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4 Fundamental Ways to Teach Kids Empathy

As parents there are many things we want for our children as they grow up, many things we want them to learn. One thing that is important we teach empathy to our children. Teaching them as they grow to be conscientious. Having children grow to be adults who truly care about how their actions impact others. *This post contains affiliate links*

Many times, our children may have a naturally empathetic nature. They may feel other people’s emotions and often times take on those emotions, feeling deep sadness when another is hurt.

For your child to be able to empathize with another person they would:

  • Understand that they are their own person
  • Understand that others have different thoughts and feelings
  • Recognized common feelings (happiness, surprise, anger, disappointment, sadness)
  • Is able to imagine, given a certain situation, how another person may feel
  • Can image how to comfort that person in that situation.

What if this empathy is not natural for your child? How can you help them learn?

Empathize with your child

When your child is feeling something make sure you empathesize with their feelings. Help them understand what their feeling by naming it. If they are hurt, happy, tired, angry, frustrated, name those feelings for them and validate them. Tell them they can have those feelings, they’re okay and understandable.

Talk about others’ feelings

This is great when you can do so in reference to kids their age. To make that connection that they are just like them. But it is also great even to talk to them about your own feelings and how their actions may affect you. For instance, if your child hits you tell them that hurt and made you feel sad.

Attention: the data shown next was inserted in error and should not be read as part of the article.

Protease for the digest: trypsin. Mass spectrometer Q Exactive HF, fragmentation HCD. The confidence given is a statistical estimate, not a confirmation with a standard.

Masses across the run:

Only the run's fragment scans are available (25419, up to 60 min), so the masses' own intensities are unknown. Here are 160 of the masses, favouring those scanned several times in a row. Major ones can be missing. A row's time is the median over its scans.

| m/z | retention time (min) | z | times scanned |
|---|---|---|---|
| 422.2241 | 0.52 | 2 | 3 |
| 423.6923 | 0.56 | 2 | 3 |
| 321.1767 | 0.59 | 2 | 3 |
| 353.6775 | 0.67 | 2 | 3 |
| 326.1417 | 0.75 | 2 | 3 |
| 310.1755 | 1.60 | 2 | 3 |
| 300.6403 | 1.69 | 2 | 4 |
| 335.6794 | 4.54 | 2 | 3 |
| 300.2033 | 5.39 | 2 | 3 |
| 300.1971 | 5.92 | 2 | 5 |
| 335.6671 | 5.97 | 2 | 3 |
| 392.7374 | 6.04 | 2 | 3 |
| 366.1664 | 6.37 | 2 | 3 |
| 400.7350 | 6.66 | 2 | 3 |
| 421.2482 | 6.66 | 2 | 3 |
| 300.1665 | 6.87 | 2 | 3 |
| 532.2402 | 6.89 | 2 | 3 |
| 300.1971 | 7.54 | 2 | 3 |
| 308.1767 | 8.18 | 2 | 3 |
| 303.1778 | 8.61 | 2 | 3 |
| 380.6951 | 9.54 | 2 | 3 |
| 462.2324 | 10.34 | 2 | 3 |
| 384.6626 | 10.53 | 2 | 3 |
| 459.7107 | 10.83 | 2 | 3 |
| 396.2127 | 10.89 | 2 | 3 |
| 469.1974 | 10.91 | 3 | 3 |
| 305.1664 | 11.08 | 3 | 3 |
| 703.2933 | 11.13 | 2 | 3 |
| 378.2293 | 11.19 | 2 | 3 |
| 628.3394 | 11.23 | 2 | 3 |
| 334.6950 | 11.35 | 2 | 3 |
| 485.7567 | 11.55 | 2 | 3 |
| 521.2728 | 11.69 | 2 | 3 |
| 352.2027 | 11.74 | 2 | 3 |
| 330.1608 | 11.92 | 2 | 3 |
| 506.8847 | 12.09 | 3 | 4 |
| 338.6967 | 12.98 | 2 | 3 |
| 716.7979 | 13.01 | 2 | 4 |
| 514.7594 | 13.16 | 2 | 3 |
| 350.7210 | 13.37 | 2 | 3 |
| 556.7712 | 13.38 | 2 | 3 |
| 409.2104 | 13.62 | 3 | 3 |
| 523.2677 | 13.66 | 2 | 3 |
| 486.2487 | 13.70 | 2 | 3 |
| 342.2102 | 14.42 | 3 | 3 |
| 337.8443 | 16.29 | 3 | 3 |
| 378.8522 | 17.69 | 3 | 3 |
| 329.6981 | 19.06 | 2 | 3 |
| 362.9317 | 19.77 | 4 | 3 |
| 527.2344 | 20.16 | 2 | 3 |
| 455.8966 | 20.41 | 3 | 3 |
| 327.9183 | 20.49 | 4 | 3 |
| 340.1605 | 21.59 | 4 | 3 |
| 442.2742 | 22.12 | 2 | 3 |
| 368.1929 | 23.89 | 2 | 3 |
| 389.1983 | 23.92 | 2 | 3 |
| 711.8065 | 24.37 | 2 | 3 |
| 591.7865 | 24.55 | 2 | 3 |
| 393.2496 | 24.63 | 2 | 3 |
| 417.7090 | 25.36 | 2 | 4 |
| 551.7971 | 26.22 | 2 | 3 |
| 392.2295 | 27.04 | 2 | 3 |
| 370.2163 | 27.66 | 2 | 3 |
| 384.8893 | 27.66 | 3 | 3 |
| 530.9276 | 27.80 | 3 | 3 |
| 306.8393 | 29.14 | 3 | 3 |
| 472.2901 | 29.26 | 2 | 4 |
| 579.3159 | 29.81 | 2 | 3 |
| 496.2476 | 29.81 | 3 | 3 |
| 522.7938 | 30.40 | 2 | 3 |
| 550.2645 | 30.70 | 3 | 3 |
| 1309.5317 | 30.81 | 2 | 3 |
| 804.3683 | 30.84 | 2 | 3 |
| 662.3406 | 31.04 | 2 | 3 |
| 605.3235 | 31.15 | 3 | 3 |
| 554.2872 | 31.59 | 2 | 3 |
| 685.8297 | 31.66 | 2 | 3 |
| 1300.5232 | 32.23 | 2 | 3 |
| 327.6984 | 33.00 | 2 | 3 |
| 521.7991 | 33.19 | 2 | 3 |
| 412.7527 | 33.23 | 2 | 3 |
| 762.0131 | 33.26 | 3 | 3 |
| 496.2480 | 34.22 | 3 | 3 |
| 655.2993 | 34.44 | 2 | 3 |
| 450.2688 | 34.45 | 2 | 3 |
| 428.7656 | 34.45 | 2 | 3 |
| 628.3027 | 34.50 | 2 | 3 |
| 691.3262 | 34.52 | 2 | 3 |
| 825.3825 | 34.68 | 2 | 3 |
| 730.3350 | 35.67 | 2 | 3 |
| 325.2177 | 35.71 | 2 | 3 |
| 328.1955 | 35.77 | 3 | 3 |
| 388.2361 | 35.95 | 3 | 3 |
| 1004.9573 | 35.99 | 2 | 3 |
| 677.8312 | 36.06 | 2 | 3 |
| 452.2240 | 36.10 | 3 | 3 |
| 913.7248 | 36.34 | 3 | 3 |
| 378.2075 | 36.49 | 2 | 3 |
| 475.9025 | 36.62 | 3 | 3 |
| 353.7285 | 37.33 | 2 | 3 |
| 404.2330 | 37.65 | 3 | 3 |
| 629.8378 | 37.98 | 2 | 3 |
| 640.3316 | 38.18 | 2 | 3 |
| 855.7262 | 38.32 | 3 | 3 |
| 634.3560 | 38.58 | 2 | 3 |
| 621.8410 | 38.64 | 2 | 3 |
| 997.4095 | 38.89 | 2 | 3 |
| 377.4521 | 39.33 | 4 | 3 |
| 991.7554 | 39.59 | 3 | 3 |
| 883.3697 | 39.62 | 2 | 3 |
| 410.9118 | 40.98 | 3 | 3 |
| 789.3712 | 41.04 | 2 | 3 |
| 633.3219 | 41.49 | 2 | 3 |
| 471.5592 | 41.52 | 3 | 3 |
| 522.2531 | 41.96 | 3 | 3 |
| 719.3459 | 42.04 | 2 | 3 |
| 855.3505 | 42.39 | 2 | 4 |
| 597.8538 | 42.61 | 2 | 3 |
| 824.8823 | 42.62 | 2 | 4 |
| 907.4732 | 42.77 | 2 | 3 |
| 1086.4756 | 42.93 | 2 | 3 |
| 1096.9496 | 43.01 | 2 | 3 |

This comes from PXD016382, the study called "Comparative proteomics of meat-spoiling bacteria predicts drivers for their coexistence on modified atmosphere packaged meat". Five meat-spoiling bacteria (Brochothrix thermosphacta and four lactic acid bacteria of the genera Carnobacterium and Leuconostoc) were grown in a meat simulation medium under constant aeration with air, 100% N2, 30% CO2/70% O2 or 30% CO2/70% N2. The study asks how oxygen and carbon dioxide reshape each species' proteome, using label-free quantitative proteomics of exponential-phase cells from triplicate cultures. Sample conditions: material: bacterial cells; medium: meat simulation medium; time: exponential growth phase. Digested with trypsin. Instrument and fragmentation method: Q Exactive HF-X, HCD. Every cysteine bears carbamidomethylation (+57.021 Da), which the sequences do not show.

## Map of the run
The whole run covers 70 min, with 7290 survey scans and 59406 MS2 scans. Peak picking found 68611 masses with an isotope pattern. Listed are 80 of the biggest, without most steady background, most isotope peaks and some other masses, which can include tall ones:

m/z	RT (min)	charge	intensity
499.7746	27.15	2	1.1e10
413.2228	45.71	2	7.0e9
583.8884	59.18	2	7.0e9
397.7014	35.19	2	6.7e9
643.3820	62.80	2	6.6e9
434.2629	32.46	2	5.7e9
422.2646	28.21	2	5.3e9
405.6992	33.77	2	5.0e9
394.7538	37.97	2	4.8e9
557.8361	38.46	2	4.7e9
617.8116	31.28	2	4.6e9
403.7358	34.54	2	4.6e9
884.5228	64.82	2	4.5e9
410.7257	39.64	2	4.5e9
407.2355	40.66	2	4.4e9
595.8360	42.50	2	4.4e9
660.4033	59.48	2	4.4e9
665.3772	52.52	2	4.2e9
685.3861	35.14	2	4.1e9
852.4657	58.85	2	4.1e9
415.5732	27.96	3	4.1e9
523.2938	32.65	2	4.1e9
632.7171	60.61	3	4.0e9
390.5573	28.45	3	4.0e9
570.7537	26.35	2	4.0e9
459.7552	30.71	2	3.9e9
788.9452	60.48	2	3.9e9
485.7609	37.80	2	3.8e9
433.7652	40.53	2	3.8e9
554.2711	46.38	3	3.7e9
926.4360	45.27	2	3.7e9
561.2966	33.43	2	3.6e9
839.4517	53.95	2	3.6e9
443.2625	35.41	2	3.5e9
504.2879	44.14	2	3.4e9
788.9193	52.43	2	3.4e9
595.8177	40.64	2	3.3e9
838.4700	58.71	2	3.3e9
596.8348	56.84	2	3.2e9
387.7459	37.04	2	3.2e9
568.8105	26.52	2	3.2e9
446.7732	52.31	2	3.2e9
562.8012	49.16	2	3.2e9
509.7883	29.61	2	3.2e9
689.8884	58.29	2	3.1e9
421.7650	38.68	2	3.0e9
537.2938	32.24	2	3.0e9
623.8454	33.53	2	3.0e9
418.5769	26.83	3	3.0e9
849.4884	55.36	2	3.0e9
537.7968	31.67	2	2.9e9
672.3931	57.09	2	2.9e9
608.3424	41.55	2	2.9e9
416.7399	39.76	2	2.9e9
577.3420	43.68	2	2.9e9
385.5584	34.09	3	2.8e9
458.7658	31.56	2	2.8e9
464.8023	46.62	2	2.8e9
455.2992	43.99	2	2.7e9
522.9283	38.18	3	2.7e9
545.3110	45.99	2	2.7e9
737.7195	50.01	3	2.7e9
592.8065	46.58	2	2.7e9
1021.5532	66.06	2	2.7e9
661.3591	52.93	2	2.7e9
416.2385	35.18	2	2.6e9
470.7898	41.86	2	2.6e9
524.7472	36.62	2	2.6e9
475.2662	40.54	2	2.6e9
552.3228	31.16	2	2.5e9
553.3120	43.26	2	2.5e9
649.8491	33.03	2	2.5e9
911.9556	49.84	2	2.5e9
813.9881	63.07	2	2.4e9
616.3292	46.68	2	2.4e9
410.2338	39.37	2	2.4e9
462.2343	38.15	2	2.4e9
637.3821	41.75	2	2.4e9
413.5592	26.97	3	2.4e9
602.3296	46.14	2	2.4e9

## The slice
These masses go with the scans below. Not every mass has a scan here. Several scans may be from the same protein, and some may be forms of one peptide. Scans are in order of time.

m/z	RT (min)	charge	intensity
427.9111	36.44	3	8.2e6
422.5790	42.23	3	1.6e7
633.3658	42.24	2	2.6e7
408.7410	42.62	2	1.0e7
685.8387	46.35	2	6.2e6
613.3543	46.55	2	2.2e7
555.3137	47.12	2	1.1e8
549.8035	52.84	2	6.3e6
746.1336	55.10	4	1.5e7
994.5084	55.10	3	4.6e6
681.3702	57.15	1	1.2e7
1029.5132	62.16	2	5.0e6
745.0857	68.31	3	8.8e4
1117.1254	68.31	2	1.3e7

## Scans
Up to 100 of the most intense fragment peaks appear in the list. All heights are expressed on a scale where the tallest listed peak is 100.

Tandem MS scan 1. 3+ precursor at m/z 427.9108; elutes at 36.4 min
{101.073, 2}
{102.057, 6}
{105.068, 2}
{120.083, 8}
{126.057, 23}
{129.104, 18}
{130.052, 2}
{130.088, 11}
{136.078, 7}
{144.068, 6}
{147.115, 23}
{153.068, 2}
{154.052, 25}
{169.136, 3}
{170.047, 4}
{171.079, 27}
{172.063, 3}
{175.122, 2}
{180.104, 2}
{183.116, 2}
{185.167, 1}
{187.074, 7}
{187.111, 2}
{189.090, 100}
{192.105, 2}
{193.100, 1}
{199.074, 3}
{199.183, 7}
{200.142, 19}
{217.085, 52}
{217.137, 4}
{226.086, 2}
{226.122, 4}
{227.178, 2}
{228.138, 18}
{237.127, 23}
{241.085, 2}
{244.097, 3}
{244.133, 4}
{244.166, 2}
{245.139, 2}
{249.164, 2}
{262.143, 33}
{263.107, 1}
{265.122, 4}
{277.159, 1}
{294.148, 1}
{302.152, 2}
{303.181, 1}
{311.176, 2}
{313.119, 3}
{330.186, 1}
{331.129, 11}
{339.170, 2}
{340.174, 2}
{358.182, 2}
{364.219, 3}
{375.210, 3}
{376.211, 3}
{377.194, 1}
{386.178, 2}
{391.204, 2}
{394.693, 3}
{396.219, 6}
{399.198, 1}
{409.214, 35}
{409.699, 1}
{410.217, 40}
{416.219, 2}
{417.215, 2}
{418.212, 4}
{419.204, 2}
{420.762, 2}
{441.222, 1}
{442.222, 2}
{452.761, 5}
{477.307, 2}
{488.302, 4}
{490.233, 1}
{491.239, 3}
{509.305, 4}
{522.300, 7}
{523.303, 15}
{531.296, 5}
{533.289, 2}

Use pretend play

Playing with your child and acting out situations to help tell them stories and teach about emotions is perfect. Playing family and assigning roles is usual in children’s pretend play. Assigning roles and negotiating is a part of this process. Help them by asking questions and posing situations for them. “Big brother fell off his bike and is crying, how is he feeling?”

Teach Kids Cause and Effect

This can happen with pretend play, stories, reading books, or acting. Talk to your child about characters, how they feel, and how that connects to their own experiences.

Here are some great books that can help you teach empathy to your children.

“You, Me and Empathy” by Jayneen Sanders

“Most People” by Michael Leannan

“The Invisible Boy” by Trudy Ludwig

“The Rabbit Listened” by Cori Doerrfeld

“How to Be a Lion” by Ed Vere

“The Smallest Girl in the Smallest Grade” by Justin Roberts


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